We left Kibbutz Kalia in the bright morning light and arrived at En Gedi about 8:40. We hiked up the wadi to the waterfall. Some of us pulled off our shoes and waded in the pool at the base of the falls, at least I did.
On the way back down we sat on some benches and Tom told us the story of Esther and correlated it to our purpose in life (Isaiah 62). Today is Purim, the holiday that celebrates the courage of Esther.
Then we went to the Dead Sea where Judy, Shawn, Sharon, Terry and Dave experienced the buoyancy of the mineral rich waters. Those who got splashed in the face said that the water was very nasty tasting and irritating. Sharon got carried away and took her passport and money in with her. Connie and Laura eventually waded in and got their feet wet, taking pictures for all of the floaters. Meanwhile Gordon, Tom, Pat & Harry visited the nearby partially restored Byzantine synagogue with its beautiful mosaic floor. About noon we piled back on the bus and headed for Masada.
The first view of Masada is awe-inspiring. Our second view, of the line waiting to board the cable car, was frightening. We learned that a cruise ship had sent about ten bus loads of passengers to see Masada, and they arrived about the same time we did. Fortunately the line moved quickly and we waited only about a half hour before we were on our way up. Most of us enjoyed the view of the ground receding as the cable car took us to the top but Judy got into the center of the packed car where she didn't have to look down.
At the top we met Tali Gini, an American who is the archaeological inspector for this area and much of the Negev. She talked about the extensive restoration going on at Masada while Gordon recorded her for his BOOK & THE SPADE program. Then we walked through some warehouses, the bath house, and the uppermost portion of Herod's northern palace. We also sat for awhile in what is believed to be the ancient synagogue, and walked through a byzantine church.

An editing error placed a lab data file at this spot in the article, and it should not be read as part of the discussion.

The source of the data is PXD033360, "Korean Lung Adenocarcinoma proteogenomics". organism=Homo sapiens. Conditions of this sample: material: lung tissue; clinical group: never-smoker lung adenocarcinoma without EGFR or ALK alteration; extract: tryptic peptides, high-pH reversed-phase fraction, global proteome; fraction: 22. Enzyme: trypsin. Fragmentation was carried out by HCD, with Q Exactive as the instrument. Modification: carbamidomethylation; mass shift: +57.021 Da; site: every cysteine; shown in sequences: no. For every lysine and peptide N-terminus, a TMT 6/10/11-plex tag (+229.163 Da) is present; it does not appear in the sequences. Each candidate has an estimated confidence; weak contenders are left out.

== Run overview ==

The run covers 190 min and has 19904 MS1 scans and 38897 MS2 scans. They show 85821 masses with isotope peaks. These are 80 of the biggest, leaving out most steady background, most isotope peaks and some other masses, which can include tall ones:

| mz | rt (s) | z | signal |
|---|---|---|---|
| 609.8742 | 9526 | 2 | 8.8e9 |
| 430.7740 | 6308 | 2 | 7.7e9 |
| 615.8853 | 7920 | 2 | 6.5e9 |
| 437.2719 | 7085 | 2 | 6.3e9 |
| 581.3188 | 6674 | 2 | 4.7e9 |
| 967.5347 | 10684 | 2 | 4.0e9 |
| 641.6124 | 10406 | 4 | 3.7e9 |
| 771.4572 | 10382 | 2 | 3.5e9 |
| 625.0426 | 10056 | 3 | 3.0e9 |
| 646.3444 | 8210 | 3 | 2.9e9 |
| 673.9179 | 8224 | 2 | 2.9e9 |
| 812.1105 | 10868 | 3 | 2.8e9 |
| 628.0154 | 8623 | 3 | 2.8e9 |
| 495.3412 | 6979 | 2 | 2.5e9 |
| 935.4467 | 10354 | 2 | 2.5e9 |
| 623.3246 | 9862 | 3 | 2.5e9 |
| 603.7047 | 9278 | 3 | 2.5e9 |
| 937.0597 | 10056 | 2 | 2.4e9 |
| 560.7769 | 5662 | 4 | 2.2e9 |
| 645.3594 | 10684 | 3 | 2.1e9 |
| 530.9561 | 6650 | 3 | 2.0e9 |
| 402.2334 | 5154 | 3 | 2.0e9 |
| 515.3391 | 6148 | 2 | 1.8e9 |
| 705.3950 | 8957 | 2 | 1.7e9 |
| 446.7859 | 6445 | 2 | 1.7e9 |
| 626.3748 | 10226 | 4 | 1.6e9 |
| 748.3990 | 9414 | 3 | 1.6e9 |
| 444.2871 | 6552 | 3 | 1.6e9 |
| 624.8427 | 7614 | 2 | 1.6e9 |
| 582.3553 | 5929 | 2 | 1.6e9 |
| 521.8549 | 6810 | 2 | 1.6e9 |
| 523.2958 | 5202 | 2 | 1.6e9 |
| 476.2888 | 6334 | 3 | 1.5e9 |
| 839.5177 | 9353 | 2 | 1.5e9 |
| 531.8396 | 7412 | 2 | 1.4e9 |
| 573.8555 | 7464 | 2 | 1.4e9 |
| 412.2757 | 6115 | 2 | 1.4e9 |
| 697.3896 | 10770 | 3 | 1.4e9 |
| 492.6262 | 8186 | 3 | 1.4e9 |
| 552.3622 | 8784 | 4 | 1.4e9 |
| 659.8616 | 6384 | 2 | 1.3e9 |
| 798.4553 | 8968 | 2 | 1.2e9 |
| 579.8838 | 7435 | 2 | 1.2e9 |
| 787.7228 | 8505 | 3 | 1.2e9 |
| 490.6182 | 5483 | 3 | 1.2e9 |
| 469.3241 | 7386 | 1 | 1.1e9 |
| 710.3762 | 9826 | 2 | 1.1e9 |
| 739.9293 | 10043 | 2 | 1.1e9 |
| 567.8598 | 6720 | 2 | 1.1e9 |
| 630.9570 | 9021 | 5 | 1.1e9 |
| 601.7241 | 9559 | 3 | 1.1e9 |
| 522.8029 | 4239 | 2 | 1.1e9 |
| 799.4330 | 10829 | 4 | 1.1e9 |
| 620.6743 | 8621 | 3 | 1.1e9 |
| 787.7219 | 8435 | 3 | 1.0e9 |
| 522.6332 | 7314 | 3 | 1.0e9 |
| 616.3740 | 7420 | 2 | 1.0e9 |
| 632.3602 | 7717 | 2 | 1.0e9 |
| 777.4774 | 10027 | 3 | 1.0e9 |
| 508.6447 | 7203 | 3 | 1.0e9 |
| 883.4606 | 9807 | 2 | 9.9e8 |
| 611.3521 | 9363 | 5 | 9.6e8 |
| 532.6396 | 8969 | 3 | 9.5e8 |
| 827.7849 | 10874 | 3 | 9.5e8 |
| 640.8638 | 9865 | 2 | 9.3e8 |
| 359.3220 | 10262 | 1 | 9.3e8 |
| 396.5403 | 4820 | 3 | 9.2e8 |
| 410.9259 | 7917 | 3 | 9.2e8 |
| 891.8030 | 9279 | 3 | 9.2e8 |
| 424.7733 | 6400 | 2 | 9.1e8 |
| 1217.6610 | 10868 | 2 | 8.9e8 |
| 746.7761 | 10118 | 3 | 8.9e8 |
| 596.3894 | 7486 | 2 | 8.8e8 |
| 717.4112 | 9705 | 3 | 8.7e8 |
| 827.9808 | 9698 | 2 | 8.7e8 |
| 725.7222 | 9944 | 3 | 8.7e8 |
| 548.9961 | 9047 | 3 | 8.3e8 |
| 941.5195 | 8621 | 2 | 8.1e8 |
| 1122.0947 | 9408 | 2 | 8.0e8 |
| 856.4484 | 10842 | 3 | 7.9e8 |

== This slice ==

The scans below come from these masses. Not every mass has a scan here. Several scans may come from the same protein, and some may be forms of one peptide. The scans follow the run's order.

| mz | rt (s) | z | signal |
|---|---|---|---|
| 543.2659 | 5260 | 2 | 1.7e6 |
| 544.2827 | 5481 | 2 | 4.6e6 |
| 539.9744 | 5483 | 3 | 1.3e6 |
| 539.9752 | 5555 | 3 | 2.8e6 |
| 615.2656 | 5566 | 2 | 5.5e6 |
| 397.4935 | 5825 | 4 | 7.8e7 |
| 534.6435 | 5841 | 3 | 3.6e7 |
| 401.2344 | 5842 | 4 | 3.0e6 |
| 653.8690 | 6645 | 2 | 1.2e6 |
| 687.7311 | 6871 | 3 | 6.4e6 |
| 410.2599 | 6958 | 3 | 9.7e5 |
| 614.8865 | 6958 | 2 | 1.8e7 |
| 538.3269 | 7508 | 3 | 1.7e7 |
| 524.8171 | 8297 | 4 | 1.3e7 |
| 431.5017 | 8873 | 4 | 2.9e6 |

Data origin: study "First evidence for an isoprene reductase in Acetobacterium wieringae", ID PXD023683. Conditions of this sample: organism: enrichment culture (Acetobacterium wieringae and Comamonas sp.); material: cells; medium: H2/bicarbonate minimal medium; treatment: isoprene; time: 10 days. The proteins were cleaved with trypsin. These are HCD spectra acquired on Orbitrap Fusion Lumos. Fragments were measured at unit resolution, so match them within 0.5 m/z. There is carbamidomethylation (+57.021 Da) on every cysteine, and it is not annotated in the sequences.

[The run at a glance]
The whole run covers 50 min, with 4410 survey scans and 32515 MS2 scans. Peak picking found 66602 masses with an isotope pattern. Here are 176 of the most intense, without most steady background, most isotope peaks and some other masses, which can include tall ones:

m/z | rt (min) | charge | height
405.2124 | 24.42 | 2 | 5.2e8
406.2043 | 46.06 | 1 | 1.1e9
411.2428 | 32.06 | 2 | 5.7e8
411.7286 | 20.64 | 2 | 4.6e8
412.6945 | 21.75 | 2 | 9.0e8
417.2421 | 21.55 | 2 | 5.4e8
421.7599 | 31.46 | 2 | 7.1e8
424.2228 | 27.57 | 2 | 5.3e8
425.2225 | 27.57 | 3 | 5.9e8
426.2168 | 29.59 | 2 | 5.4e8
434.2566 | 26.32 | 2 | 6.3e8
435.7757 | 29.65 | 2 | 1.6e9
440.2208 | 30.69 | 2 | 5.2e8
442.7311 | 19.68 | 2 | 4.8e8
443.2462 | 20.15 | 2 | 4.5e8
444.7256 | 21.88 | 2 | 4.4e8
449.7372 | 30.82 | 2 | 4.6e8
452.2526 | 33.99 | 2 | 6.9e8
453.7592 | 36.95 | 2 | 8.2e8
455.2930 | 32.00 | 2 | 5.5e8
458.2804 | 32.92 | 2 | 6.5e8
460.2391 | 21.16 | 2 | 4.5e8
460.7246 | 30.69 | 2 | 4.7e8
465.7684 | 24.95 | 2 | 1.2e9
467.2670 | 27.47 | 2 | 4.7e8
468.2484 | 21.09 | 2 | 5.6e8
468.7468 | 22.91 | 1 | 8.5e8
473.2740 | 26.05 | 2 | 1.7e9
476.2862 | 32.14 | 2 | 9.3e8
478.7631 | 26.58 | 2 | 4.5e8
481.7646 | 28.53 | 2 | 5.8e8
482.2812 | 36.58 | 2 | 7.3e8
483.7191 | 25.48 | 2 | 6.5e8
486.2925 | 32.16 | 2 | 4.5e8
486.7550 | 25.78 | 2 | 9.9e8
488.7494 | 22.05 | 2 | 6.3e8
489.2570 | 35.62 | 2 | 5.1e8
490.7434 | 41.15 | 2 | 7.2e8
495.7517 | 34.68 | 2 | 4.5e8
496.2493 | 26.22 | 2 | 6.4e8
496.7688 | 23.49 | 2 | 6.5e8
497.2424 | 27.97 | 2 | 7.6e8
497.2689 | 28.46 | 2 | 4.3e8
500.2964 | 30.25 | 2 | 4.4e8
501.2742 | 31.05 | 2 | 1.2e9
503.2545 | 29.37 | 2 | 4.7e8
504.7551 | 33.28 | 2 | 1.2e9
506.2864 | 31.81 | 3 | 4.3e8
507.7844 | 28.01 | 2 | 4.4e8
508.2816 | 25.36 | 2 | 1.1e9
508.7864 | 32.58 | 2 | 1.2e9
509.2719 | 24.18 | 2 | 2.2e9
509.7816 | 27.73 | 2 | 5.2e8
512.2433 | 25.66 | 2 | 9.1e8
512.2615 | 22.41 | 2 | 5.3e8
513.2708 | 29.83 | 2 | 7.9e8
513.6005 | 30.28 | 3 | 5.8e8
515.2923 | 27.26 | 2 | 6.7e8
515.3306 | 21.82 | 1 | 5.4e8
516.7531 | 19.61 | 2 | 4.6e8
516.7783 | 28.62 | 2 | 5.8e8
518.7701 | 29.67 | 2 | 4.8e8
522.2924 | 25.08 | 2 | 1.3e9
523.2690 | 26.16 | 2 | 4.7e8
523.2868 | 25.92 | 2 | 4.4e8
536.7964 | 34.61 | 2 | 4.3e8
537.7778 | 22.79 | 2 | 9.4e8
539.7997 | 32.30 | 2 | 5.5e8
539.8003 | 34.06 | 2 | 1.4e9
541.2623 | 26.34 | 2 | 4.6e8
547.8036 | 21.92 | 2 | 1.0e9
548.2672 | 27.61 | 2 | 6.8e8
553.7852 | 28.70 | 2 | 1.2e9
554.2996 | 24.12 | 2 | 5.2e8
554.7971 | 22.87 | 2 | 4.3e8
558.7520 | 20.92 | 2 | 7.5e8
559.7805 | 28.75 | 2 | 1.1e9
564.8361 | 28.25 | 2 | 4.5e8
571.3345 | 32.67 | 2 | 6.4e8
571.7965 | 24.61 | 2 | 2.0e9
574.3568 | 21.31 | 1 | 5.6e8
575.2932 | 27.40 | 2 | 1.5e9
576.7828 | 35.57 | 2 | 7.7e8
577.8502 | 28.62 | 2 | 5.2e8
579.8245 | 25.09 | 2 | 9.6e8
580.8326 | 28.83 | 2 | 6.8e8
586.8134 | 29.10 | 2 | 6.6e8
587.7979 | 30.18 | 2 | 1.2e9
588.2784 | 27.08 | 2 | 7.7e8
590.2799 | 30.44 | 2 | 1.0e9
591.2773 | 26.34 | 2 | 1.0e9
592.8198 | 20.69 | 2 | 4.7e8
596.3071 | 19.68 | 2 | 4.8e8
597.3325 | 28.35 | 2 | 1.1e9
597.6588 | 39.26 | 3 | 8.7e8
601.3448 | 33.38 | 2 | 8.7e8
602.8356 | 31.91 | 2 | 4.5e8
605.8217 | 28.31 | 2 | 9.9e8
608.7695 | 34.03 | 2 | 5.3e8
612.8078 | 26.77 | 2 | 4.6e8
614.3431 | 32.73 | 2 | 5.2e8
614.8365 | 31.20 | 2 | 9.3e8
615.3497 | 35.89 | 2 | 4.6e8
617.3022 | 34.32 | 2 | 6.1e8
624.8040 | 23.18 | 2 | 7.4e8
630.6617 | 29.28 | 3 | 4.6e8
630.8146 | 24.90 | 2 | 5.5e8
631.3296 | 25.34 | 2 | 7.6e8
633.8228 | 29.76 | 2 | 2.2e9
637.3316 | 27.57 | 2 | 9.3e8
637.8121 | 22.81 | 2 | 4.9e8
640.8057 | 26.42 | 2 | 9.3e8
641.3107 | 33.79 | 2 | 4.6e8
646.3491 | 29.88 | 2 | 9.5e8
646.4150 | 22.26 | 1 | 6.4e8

We left Masada on foot, walking down the ramp that the Romans built in A.D. 70 when they besieged and conquered the fortified mountain hold-out of the zealots, who had committed suicide rather than be taken prisoner.
A short time later we stopped in Arad for a belated lunch at a snack shop. Nearby Tel Arad was supposed to be our last stop of the day. We arrived shortly after 4:00pm only to find it had closed for the day promptly at 4:00pm. So we had to be content with viewing the hill from the road as we started out trip up to Jerusalem and listened to Tom explain the history of the area.
We reached Jerusalem late in the afternoon and drove through traffic to our hotel, the YMCA on Nablus Street in Arab East Jerusalem. After an hour or so to settle in we had supper in the top floor dining room. We finally succumbed to curiousity to find out what the meat was and asked the waiter--it was turkey.
So then I joined Ben in a food protest. Only Ben wanted more American style food, preferably burgers, I wanted more middle-eastern food, preferably tabouli.
Since Tom had cautioned us about leaving the hotel in the evening, we stayed in and did exciting things like washing out our clothes. But we knew, even in the midst of the mundane, that we were spending our first night in the holiest city in the world and could look forward to walking in Christ's footsteps the next day.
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